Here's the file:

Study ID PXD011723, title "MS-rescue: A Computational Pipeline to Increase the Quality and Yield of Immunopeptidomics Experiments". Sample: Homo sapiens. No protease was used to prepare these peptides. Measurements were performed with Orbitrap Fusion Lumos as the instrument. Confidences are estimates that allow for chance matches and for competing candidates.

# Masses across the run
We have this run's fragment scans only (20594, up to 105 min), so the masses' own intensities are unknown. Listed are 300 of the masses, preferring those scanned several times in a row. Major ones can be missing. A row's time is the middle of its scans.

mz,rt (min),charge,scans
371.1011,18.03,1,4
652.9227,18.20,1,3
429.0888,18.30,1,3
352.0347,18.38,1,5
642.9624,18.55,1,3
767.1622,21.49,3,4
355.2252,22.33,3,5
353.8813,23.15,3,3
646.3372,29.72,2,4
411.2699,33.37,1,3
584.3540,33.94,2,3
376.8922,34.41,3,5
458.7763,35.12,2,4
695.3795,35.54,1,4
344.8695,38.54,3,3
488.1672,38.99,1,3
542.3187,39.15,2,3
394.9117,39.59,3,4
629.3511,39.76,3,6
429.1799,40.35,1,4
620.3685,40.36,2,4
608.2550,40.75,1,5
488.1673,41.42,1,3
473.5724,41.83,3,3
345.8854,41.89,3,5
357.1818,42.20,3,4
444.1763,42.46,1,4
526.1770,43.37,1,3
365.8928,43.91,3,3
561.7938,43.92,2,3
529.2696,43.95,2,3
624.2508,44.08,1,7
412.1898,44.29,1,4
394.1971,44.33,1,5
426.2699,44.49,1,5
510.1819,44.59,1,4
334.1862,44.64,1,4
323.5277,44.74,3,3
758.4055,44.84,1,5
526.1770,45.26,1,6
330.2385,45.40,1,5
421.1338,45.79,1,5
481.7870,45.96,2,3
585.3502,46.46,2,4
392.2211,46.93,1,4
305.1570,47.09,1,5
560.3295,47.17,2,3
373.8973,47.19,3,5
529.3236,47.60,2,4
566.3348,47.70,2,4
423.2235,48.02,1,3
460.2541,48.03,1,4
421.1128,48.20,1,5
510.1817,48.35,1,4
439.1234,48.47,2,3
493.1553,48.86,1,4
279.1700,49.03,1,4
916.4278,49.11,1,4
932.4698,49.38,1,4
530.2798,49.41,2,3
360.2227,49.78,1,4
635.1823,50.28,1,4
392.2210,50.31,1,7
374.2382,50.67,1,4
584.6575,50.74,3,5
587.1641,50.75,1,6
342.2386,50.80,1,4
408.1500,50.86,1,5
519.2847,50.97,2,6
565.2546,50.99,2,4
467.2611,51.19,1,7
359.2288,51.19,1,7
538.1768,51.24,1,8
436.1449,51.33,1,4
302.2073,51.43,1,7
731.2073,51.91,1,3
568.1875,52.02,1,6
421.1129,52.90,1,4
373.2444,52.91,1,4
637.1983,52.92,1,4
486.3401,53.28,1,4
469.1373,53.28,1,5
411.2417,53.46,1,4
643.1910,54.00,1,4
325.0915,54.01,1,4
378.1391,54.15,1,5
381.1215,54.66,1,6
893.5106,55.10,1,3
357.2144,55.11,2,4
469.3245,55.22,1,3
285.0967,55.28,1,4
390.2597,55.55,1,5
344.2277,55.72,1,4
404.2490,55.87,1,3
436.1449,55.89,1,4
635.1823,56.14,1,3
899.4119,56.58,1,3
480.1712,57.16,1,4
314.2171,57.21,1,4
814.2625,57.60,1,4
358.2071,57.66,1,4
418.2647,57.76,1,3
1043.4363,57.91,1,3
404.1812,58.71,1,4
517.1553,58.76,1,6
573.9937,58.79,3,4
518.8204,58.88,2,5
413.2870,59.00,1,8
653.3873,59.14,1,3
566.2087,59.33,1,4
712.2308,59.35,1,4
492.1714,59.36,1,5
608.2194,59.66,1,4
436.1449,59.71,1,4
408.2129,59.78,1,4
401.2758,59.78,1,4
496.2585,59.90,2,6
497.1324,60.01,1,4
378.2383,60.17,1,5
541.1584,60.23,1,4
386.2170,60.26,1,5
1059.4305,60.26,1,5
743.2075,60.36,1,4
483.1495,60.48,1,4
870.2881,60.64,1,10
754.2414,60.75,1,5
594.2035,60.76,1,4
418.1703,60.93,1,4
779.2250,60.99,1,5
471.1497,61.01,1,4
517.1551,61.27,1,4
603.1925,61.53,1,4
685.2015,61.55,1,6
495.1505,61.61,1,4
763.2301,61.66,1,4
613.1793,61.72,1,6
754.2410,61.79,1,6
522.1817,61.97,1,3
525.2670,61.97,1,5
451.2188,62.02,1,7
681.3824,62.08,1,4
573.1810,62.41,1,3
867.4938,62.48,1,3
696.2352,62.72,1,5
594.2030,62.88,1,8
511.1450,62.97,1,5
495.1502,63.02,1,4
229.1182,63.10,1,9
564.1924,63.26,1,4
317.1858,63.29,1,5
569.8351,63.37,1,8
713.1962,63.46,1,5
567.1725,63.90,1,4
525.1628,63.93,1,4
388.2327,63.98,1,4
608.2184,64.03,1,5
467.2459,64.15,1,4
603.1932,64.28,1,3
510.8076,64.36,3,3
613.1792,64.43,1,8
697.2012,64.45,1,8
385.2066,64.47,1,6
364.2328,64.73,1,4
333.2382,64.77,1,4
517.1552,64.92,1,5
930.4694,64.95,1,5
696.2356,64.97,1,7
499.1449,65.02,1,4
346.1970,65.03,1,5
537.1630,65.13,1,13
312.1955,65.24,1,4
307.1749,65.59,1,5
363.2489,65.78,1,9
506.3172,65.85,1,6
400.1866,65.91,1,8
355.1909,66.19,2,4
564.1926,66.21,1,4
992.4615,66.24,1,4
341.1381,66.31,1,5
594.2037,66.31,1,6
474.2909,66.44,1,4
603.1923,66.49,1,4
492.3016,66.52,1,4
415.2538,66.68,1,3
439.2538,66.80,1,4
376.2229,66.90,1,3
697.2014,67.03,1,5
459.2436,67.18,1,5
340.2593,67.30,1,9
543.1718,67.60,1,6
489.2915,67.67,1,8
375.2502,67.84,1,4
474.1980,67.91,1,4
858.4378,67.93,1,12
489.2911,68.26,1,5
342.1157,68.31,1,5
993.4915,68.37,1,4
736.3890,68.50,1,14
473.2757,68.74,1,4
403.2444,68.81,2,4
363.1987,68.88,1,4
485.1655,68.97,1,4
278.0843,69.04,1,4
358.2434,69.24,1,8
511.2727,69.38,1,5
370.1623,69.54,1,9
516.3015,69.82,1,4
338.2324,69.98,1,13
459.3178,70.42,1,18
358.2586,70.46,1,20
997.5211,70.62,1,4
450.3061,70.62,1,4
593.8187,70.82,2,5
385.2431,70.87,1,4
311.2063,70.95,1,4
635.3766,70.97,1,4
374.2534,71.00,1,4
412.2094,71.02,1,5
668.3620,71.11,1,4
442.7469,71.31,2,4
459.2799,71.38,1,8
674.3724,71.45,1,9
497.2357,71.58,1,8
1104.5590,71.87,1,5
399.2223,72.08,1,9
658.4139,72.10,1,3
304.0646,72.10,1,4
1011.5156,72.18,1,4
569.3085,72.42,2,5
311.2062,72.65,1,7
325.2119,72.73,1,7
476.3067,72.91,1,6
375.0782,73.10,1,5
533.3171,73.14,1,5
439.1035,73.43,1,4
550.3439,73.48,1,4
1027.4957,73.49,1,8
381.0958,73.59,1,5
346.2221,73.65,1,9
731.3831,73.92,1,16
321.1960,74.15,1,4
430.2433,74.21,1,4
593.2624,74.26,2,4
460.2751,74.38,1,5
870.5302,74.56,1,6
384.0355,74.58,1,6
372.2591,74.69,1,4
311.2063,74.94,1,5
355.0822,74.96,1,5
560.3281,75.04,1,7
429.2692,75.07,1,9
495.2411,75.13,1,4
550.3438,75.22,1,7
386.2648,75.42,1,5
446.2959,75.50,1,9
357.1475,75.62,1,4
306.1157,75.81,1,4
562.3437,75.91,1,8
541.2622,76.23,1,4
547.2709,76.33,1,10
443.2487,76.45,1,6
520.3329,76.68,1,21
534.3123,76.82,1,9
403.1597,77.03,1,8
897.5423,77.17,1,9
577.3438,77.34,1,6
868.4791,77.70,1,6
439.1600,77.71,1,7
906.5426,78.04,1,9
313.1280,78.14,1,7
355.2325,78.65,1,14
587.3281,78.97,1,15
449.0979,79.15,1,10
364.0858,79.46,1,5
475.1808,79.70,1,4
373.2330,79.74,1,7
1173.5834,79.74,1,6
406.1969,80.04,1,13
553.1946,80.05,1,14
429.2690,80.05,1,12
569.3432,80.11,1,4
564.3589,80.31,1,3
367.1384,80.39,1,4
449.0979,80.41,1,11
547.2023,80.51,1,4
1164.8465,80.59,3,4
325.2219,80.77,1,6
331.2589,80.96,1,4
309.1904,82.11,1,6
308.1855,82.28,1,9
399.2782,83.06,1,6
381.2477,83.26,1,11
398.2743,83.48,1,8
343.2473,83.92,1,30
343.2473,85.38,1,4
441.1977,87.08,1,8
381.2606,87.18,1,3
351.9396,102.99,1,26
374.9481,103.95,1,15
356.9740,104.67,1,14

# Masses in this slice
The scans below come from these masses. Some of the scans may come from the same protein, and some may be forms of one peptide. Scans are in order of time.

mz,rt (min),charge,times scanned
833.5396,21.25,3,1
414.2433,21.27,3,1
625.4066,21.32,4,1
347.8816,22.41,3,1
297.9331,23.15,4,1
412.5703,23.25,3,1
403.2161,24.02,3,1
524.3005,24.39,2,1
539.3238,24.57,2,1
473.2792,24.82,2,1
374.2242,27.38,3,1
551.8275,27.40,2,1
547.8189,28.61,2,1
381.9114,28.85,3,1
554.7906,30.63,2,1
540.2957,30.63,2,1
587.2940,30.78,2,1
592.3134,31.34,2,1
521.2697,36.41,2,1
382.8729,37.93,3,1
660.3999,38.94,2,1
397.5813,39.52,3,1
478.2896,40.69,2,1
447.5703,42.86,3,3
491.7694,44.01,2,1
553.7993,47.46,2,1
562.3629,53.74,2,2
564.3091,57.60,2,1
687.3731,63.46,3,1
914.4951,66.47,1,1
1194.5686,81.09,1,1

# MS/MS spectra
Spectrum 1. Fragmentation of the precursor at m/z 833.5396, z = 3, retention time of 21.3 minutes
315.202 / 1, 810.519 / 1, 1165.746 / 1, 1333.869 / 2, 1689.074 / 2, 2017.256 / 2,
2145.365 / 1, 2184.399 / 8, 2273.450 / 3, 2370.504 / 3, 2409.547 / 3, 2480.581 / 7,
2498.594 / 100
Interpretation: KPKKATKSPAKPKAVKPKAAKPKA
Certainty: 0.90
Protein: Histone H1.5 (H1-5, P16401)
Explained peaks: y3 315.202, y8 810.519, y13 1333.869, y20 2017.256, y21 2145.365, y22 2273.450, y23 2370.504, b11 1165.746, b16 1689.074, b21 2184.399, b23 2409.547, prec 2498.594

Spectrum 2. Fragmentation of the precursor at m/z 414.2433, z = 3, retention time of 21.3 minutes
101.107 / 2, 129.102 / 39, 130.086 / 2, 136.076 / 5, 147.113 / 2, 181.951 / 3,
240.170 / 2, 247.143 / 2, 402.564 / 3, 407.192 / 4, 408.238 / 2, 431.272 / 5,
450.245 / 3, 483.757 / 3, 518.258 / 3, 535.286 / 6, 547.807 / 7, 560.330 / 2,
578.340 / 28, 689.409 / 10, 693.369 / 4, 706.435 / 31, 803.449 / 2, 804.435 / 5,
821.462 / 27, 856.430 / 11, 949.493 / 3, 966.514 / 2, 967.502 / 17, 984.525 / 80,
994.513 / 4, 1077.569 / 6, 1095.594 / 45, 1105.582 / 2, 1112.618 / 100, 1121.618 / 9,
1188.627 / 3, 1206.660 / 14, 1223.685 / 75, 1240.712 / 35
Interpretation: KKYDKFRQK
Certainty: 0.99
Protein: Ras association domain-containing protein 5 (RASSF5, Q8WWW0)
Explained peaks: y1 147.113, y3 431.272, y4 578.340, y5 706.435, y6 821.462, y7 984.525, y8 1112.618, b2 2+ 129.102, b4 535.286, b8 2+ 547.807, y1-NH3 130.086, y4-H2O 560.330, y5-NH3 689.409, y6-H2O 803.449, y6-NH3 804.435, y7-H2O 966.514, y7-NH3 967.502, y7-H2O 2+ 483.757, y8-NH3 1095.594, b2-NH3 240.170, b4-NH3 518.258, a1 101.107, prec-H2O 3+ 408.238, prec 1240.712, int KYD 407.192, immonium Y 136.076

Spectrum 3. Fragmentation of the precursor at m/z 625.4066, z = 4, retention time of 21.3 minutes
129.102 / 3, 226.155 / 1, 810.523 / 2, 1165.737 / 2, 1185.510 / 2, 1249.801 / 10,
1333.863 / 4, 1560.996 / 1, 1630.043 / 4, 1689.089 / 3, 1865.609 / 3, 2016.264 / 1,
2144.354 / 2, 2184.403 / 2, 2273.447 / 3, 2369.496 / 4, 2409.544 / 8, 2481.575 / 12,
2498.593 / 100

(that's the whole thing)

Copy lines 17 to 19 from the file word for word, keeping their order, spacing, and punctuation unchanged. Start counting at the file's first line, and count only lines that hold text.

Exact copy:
458.7763,35.12,2,4
695.3795,35.54,1,4
344.8695,38.54,3,3